By Jake Rossen
By Jesse Marx
By Michelle LeBow
By Alleen Brown
By Maggie LaMaack
By CP Staff
By Jesse Marx
The leg moved up and down rapidly and continuously as Lance watched from the corner of his eye while eating his dry omelet. The leg, six inches from his own, bounced like a piston.
"Why do people do that?" he wondered. "It serves no purpose."
He moved his own leg up and down to see what it felt like. It felt stupid. The man next to him, reading the paper, took notice and abruptly stopped the twitching.
From his window seat Lance saw a Mustang clip a pigeon on West Seventh Street, sending it spinning awkwardly toward the curb. It hopped up on the sidewalk dragging a limp wing and steering clear of a bicyclist.
"That bird's got a long road ahead of it," he thought. "No one's going to come to its aid. Not today."
The wounded bird fit neatly into a dreary Sunday tableau with the homeless ambling past on their way to the Dorothy Day Center and a fry cook cussing out the waitress for crowding him behind the counter.
Earlier Lance had cussed a bit himself after being asked to vacate an area two blocks north. A No Loitering sign had been posted three weeks earlier, and a police officer driving past told Lance there had been complaints.
"When was the first 'No Loitering' sign made?" Lance asked the officer. "Man loitered for 200,000 years without anyone saying boo. Who was it who decided enough was enough?"
Lance dipped his toast in A1 sauce. Through the speaker near the exhaust fan he heard an unctuous, caffeinated DJ introduce a summer love song. The tune screamed for sunshine, but gray skies railed against it, and as the wind blew litter past the wounded pigeon, Lance winced at the dissonance.
Ten years ago he would have been on a Harley with a group of friends, hitting small towns, stopping by clapboard saloons or jumping in clear swimming holes. Now, it no longer interested him. There were no friends he cared to see. Or maybe there were, but only until he'd see them. That's when he'd no doubt feel out of place once more and long to slip away on his own.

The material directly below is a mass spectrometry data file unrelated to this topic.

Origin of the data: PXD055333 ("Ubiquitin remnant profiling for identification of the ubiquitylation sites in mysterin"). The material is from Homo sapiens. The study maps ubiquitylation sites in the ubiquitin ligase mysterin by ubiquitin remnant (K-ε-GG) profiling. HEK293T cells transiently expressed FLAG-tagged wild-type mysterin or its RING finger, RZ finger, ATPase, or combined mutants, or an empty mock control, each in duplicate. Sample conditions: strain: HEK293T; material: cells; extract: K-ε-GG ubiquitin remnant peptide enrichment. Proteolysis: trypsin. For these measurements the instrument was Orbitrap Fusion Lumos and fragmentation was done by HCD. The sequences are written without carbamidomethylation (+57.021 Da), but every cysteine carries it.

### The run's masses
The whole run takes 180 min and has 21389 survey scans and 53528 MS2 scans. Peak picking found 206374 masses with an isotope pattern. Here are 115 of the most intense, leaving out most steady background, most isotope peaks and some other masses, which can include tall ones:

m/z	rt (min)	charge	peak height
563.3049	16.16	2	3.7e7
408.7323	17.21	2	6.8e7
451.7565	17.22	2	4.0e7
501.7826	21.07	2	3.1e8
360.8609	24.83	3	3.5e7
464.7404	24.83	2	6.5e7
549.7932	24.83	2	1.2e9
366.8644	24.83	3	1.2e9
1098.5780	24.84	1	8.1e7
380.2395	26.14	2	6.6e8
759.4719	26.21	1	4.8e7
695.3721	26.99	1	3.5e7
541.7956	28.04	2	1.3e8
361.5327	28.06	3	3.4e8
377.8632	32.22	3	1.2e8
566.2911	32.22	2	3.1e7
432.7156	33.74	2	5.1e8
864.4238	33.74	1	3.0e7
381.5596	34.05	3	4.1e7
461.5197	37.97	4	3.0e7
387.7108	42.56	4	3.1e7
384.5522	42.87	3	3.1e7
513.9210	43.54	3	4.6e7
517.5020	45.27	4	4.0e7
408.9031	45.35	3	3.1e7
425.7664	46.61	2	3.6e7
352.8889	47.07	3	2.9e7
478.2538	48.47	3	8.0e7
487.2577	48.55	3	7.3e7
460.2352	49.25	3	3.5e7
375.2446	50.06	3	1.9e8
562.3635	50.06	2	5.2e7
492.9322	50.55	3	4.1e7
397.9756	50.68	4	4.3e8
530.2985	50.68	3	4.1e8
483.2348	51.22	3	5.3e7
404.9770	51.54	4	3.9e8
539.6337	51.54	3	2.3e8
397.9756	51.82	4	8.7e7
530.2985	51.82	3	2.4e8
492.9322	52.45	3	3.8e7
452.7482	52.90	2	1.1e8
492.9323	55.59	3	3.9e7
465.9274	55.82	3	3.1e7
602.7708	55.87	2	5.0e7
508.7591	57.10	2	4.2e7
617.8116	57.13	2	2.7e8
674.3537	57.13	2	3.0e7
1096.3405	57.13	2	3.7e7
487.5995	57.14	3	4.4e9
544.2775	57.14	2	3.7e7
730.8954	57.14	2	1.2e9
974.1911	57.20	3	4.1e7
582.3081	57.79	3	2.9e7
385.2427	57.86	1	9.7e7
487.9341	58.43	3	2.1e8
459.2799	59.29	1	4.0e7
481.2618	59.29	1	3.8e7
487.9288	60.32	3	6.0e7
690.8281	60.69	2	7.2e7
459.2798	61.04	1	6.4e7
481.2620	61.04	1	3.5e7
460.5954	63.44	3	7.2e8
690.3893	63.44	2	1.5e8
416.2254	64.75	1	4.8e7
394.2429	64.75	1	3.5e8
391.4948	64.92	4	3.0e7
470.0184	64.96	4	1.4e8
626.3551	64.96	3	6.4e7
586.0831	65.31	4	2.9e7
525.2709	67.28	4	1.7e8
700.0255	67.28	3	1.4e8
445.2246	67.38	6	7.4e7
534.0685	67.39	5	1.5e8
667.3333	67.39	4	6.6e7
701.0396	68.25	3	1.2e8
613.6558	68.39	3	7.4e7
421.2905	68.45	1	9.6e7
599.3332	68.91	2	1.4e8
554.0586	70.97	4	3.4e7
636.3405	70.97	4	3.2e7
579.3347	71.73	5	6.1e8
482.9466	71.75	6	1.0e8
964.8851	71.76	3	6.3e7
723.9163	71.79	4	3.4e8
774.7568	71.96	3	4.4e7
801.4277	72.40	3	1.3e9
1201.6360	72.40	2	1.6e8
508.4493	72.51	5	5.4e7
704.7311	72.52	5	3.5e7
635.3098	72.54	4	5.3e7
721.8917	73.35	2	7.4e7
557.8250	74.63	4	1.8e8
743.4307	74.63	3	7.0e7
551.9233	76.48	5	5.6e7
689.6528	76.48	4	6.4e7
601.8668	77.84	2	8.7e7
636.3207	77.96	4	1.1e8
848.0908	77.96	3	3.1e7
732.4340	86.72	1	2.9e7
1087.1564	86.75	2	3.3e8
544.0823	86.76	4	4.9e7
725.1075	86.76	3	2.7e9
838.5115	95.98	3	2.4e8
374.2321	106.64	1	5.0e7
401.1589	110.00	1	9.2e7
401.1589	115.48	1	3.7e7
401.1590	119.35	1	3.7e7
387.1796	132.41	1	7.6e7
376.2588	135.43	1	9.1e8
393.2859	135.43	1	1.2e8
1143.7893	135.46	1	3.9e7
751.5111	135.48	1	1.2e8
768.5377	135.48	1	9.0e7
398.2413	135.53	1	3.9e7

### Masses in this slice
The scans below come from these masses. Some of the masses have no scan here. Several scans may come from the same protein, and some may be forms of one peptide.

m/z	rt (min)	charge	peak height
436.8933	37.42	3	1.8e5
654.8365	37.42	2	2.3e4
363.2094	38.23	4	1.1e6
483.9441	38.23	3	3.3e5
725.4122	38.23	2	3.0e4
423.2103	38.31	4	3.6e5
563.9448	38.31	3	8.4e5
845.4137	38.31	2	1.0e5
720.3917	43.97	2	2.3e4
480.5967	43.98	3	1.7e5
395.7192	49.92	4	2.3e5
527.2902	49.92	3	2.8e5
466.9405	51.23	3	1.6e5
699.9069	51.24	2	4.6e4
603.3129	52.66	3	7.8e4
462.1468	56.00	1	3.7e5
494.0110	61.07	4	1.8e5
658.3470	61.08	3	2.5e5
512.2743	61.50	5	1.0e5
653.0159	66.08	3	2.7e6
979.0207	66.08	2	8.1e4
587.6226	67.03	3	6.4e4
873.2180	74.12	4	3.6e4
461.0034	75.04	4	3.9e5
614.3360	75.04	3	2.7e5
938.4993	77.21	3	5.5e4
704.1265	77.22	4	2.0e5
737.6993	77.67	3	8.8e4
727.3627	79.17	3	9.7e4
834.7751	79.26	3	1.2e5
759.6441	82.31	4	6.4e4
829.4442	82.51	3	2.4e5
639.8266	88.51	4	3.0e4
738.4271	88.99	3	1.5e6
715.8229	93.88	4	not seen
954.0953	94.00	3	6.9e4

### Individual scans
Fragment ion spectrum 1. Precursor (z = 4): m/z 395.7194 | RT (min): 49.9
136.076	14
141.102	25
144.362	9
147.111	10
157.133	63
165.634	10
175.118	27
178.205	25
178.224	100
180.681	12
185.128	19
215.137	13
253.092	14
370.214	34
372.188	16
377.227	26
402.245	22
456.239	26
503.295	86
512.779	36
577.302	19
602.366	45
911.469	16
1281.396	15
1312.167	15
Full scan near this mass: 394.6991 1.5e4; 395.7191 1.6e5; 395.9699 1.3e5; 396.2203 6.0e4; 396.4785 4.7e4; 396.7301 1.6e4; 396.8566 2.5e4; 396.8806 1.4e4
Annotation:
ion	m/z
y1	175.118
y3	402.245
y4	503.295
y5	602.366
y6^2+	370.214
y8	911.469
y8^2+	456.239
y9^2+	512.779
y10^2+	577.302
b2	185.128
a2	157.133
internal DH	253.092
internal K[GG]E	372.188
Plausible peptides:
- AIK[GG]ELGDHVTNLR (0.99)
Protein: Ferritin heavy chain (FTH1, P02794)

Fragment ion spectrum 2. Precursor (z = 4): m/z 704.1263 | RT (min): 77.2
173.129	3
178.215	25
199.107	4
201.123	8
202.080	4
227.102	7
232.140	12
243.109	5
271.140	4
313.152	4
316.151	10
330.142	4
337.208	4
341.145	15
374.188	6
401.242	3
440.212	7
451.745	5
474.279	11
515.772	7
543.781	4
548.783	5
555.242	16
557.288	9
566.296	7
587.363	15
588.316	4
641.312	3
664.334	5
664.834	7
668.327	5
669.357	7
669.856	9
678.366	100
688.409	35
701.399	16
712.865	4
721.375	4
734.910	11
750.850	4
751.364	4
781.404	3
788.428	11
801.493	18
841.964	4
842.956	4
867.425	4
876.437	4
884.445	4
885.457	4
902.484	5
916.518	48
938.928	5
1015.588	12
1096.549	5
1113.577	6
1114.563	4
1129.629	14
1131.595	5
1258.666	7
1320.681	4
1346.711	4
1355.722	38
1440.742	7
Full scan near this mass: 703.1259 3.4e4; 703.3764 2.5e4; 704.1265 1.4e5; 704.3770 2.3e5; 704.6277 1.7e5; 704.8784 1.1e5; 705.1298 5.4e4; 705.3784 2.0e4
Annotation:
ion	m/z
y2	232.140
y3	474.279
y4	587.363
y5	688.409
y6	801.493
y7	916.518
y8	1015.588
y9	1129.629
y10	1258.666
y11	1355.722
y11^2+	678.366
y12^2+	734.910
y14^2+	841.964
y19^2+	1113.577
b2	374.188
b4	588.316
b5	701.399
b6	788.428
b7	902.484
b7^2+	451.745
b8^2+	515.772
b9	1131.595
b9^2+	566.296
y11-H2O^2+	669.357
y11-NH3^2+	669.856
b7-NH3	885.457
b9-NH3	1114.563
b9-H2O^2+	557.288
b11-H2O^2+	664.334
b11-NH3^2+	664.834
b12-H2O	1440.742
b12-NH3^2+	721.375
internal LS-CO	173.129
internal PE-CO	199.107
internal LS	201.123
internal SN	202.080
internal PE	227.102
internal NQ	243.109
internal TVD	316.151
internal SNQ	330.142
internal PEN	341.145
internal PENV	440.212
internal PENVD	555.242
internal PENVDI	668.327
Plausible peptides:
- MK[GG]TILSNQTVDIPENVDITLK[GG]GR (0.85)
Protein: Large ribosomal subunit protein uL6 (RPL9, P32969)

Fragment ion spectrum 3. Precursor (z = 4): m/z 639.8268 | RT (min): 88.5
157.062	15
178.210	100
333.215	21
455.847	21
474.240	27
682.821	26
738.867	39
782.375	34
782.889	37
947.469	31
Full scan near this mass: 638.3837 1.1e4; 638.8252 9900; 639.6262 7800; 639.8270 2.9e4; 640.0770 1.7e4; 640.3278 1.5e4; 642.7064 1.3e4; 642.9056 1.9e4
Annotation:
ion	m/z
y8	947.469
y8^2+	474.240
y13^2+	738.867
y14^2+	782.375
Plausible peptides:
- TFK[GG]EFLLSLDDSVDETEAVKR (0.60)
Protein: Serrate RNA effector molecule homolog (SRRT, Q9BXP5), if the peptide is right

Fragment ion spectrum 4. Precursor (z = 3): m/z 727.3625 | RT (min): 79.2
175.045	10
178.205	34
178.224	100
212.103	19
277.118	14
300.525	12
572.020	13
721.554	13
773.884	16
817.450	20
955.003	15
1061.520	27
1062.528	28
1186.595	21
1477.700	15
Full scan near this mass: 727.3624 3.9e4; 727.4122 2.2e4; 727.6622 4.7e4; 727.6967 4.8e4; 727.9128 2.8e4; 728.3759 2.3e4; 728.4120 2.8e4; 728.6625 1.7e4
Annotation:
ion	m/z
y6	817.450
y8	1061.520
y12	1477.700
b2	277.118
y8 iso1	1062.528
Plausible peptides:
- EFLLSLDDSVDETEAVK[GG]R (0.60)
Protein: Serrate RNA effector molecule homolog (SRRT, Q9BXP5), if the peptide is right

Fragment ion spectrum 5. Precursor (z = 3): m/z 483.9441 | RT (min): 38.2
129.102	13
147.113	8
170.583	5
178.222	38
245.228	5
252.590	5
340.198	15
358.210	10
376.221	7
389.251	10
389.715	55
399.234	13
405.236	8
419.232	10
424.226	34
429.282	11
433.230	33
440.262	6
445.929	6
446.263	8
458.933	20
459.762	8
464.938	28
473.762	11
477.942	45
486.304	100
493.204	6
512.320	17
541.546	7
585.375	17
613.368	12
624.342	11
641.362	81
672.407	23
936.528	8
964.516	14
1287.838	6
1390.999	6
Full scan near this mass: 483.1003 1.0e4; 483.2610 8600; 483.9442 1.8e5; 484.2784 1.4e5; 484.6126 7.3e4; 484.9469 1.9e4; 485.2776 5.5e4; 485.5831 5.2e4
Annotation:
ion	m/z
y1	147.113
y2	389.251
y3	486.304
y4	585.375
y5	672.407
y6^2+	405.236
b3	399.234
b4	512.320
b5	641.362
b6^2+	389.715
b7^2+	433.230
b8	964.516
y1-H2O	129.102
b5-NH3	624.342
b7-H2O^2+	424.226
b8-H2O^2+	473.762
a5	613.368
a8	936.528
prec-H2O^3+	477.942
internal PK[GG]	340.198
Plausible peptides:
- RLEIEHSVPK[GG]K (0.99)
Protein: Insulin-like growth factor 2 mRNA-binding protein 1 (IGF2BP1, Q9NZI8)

"Being on your own is okay," Lance thought, "except for the thoughts. Too damn many thoughts, and nothing to turn 'em off."
The thoughts rolled: "How do people see me?... Do they see me?... Why is this town full of drugs capable of making me feel so alive and yet so in a hurry to do me in?... I have to leave this city and start over, wipe the slate clean. But then who'd visit the nursing home? It won't be long now and Mom won't know me anymore. I'll leave after that.... Would Sarah like me if I were smarter? Girls like witty guys.... I should get my shit together. I just need a job and the rest will take care of itself.... Sarah's not that great looking, but the way she carries herself; I mean, she moves like she's beautiful.... The waitress is going to be pissed when she learns I don't have enough for a tip.... I wish I could sleep all afternoon.... Why has that baby been crying so long? Don't parents know what to do?... I have to sell some plasma this week. "
Lance finished his coffee and set cash by his plate. He pulled a plastic Walgreens bag from his pocket and shook it open as he walked out the door. Rain was starting to fall, and the damp pigeon stood on a sewer grate with its eyes closed.
As Lance walked up to it the bird tried to flap its lone healthy wing and hop away, but Lance blocked it with his boot and scooped it into the bag. He tied a knot in the bag's opening, brought it to the side of the diner, and, below the window, out of sight of any customers, he felt the head through the plastic and ended its life with a twist of the neck.
The rain fell harder as Lance moved down St. Peter Street. He took off his shirt and allowed the summer shower to soak his tattooed skin. It focused his mind on the here and now. He felt a sudden release and a vague, foreign, fleeting joy. In a half-hour he'd be at his mom's bedside, and she'd be scolding him for not owning an umbrella. He'd promise to buy one. As he kissed her goodbye, she'd call him Larry.